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Everything I wish I knew about presenting when starting out

Our founder, Niluka Kavanagh, reflects on her presenting journey and some of the key things she wished she knew before.

I've always enjoyed being in front of an audience, having acted at school. In many ways, presenting is a form of acting. Although you are of course yourself, it is your presenting self. The person on stage is not the you that is in Tesco buying bread in the morning, but rather your presenting self, your best self. A person who needs to concentrate on their vocals, pay attention to their audience at every minute, and ensure they nail the delivery of their lines.


But when starting out, it wasn't this simple to make such a connection. Nor was it easy, despite having acted, to put myself out there when delivering an important message or speech.


So, what do I wish I knew when I gave my first presentation?


Firstly, that you don't have to script every, single, word. When starting out, it's natural to want the comfort of a full script. But often, your presenting will be more authentic if you stick to a few bullets of key points and talk through them. If you really must have a full script, be sure to make it clear that you are not reading off this and instead practice naturalising it. Much like the no-make up make-up look.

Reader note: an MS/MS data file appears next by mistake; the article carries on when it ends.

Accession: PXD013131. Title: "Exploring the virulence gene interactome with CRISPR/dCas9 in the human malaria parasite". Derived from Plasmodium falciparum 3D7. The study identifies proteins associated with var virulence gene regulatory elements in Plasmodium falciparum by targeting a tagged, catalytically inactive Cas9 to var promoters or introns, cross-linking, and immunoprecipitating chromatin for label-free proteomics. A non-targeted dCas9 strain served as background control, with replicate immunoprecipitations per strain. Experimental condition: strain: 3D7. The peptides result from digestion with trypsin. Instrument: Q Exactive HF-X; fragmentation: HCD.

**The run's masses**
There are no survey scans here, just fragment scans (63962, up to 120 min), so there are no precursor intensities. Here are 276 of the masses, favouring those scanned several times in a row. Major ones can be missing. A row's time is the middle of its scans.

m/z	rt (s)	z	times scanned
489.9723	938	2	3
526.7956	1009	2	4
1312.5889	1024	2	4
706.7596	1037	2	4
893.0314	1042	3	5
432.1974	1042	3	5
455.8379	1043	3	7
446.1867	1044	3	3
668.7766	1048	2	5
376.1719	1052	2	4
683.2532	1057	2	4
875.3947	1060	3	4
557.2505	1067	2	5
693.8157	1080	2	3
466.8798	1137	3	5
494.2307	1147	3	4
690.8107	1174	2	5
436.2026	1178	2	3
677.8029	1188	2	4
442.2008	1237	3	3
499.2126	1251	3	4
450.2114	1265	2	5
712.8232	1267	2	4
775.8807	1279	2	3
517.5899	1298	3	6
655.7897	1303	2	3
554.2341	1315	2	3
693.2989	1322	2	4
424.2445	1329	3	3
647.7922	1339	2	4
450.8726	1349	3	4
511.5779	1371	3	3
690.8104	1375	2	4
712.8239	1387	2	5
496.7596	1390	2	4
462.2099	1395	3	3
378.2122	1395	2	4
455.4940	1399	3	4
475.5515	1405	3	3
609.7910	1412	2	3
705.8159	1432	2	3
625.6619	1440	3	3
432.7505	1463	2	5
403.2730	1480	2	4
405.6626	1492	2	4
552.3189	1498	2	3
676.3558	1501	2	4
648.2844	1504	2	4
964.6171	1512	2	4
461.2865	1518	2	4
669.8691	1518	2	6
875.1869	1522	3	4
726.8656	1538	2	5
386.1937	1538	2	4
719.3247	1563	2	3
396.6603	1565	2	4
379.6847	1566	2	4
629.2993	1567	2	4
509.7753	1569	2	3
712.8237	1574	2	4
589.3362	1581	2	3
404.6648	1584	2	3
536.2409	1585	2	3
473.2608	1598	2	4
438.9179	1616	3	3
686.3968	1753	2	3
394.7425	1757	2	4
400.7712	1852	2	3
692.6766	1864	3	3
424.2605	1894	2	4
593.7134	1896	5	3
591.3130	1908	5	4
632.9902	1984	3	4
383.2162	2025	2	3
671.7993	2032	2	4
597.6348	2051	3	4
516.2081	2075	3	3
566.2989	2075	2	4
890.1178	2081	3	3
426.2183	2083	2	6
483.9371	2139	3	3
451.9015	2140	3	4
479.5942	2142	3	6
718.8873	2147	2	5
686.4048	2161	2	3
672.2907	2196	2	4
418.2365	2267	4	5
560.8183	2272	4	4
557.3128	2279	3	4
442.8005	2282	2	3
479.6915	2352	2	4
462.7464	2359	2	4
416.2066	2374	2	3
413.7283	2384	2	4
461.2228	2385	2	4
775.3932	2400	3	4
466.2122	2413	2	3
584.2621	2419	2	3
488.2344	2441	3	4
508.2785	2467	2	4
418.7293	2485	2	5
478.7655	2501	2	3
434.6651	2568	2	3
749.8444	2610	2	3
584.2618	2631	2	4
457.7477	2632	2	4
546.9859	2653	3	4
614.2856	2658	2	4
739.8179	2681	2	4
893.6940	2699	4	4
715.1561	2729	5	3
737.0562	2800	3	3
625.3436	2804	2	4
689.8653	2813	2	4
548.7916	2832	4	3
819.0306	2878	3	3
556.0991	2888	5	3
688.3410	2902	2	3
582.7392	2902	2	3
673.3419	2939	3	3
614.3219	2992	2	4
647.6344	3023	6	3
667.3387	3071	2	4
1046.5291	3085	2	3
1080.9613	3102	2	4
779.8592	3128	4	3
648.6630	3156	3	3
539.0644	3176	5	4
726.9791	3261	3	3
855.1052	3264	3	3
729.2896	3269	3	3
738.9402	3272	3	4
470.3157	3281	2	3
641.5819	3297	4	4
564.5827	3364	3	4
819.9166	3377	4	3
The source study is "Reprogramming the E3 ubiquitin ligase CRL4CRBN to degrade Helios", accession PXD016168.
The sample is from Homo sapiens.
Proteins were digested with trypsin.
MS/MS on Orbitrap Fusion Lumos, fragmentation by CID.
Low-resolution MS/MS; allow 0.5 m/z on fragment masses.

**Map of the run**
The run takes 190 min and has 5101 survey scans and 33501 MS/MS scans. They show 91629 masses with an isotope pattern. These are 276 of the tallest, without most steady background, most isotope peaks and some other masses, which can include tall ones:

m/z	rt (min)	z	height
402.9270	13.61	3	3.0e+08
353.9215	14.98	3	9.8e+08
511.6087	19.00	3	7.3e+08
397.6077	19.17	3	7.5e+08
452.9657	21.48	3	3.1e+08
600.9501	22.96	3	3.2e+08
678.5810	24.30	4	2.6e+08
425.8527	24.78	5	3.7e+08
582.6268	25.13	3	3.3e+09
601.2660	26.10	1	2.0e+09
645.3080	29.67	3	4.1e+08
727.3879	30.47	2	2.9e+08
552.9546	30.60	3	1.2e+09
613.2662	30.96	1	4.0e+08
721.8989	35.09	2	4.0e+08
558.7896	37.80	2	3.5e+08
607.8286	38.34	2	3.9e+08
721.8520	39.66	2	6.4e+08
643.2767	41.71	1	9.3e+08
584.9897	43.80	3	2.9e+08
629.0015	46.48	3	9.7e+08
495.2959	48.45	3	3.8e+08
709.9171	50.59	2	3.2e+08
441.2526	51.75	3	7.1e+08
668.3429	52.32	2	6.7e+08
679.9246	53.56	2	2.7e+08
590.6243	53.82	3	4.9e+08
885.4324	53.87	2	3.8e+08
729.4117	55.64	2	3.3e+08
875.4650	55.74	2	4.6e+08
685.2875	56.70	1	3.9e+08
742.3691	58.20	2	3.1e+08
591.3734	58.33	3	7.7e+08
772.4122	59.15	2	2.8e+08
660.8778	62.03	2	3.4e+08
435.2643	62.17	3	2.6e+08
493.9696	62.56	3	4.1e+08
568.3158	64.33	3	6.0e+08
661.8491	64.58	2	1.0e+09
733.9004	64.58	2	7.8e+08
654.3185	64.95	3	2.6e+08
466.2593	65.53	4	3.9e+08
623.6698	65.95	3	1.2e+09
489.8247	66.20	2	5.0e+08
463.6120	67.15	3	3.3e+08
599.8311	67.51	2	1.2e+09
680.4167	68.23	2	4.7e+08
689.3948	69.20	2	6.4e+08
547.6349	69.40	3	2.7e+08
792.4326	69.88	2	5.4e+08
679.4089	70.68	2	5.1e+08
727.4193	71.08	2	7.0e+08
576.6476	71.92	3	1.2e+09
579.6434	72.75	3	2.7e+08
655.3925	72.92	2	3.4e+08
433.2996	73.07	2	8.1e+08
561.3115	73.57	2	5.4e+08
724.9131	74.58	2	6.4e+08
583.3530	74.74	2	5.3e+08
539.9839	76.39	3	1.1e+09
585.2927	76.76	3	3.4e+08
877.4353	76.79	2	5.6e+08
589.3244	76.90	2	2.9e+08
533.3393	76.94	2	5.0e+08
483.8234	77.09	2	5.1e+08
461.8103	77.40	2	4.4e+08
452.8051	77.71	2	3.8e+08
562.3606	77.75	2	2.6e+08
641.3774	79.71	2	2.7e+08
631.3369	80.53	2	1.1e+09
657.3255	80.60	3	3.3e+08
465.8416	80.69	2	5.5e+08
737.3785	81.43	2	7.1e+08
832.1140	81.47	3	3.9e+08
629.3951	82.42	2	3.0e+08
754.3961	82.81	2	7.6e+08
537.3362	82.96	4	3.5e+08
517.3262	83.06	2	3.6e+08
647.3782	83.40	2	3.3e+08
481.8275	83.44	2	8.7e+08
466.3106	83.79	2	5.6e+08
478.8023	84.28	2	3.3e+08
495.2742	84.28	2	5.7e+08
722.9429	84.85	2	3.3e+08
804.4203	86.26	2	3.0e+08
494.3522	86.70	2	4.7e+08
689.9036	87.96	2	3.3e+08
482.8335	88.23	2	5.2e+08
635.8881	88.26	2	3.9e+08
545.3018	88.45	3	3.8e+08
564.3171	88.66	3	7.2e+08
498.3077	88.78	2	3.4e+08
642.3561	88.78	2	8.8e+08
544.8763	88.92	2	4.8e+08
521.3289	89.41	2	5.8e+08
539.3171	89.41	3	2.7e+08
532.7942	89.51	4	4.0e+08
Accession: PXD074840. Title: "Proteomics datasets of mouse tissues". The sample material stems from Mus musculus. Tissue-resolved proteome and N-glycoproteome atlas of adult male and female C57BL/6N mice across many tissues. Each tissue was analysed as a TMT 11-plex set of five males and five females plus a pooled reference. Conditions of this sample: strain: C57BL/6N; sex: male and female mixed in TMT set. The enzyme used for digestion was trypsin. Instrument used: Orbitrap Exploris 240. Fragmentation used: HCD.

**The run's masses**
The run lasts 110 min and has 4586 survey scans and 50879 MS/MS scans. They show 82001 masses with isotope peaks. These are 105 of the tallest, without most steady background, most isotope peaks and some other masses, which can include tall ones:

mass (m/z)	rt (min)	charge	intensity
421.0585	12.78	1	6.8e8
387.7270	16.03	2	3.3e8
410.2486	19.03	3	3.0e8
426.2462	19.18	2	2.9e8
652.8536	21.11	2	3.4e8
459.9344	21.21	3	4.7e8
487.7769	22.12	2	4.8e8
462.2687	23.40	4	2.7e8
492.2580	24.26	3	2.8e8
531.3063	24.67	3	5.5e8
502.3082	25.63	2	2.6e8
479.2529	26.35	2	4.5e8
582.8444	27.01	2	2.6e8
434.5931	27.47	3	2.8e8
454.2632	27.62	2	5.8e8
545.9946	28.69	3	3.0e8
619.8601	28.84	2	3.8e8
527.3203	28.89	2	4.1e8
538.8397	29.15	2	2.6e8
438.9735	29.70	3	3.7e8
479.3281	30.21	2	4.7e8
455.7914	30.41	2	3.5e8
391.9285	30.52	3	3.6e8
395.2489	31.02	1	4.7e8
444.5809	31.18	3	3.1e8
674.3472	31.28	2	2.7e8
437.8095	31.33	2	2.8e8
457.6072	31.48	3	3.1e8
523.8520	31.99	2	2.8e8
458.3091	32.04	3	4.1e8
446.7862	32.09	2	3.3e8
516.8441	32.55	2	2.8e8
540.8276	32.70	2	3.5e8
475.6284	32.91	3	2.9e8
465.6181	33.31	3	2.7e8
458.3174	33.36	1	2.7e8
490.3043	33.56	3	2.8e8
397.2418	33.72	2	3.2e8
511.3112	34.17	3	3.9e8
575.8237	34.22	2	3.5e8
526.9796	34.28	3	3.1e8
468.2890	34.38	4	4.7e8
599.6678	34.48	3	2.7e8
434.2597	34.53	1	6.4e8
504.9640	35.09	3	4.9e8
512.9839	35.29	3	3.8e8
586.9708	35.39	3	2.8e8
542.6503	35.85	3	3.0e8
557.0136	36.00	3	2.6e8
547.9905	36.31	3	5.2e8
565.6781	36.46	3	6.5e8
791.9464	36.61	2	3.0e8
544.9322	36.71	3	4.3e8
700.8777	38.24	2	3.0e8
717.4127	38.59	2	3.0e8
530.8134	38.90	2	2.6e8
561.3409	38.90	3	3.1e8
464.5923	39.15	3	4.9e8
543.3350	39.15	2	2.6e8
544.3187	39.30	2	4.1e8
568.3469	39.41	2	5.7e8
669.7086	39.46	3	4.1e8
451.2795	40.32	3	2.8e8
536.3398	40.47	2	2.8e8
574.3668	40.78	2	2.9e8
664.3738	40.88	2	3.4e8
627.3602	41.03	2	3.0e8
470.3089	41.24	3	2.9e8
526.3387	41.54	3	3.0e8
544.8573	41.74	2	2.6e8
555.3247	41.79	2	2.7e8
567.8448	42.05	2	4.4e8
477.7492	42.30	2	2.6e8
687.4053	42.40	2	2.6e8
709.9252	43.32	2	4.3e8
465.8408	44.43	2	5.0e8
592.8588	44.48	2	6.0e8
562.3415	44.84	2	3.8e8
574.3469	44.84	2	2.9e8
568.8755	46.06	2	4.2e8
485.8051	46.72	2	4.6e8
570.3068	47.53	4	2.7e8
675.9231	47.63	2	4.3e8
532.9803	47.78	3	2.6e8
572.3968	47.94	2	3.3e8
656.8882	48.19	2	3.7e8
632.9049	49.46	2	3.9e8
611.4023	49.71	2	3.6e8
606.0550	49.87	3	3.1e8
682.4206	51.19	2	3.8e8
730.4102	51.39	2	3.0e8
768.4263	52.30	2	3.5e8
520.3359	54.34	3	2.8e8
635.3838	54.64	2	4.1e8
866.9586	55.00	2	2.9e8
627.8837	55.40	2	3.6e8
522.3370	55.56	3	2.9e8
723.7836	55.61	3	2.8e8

Secondly, know that the type of audience matters. Far too often we treat presenting with a blanket approach but really the type of words we use, the tone we take and the register all should be tailored depending on who you are presenting to. So make sure to brush up beforehand to make sure your message lands in the best way for your audience, both in content and in style.


Thirdly, ask for feedback after every public speaking opportunity. We often get very fixed on the preparation and the delivery. But hardly anyone puts much thought in afterwards. Although it may be tempting to move on "now that's over", it may be worth speaking to a trusted colleague or friend in the audience for their feedback. Ask them what they thought you did well - this will also help build up your confidence - and also what they could do better next time presenting. Even now when running sessions on public speaking and presenting, I ask people how the session could be better. That's also why one of HelpMePresent values is all about continuing to strive for excellence.


Most importantly though, know that, just like swimming, the more you practice, the better you will get.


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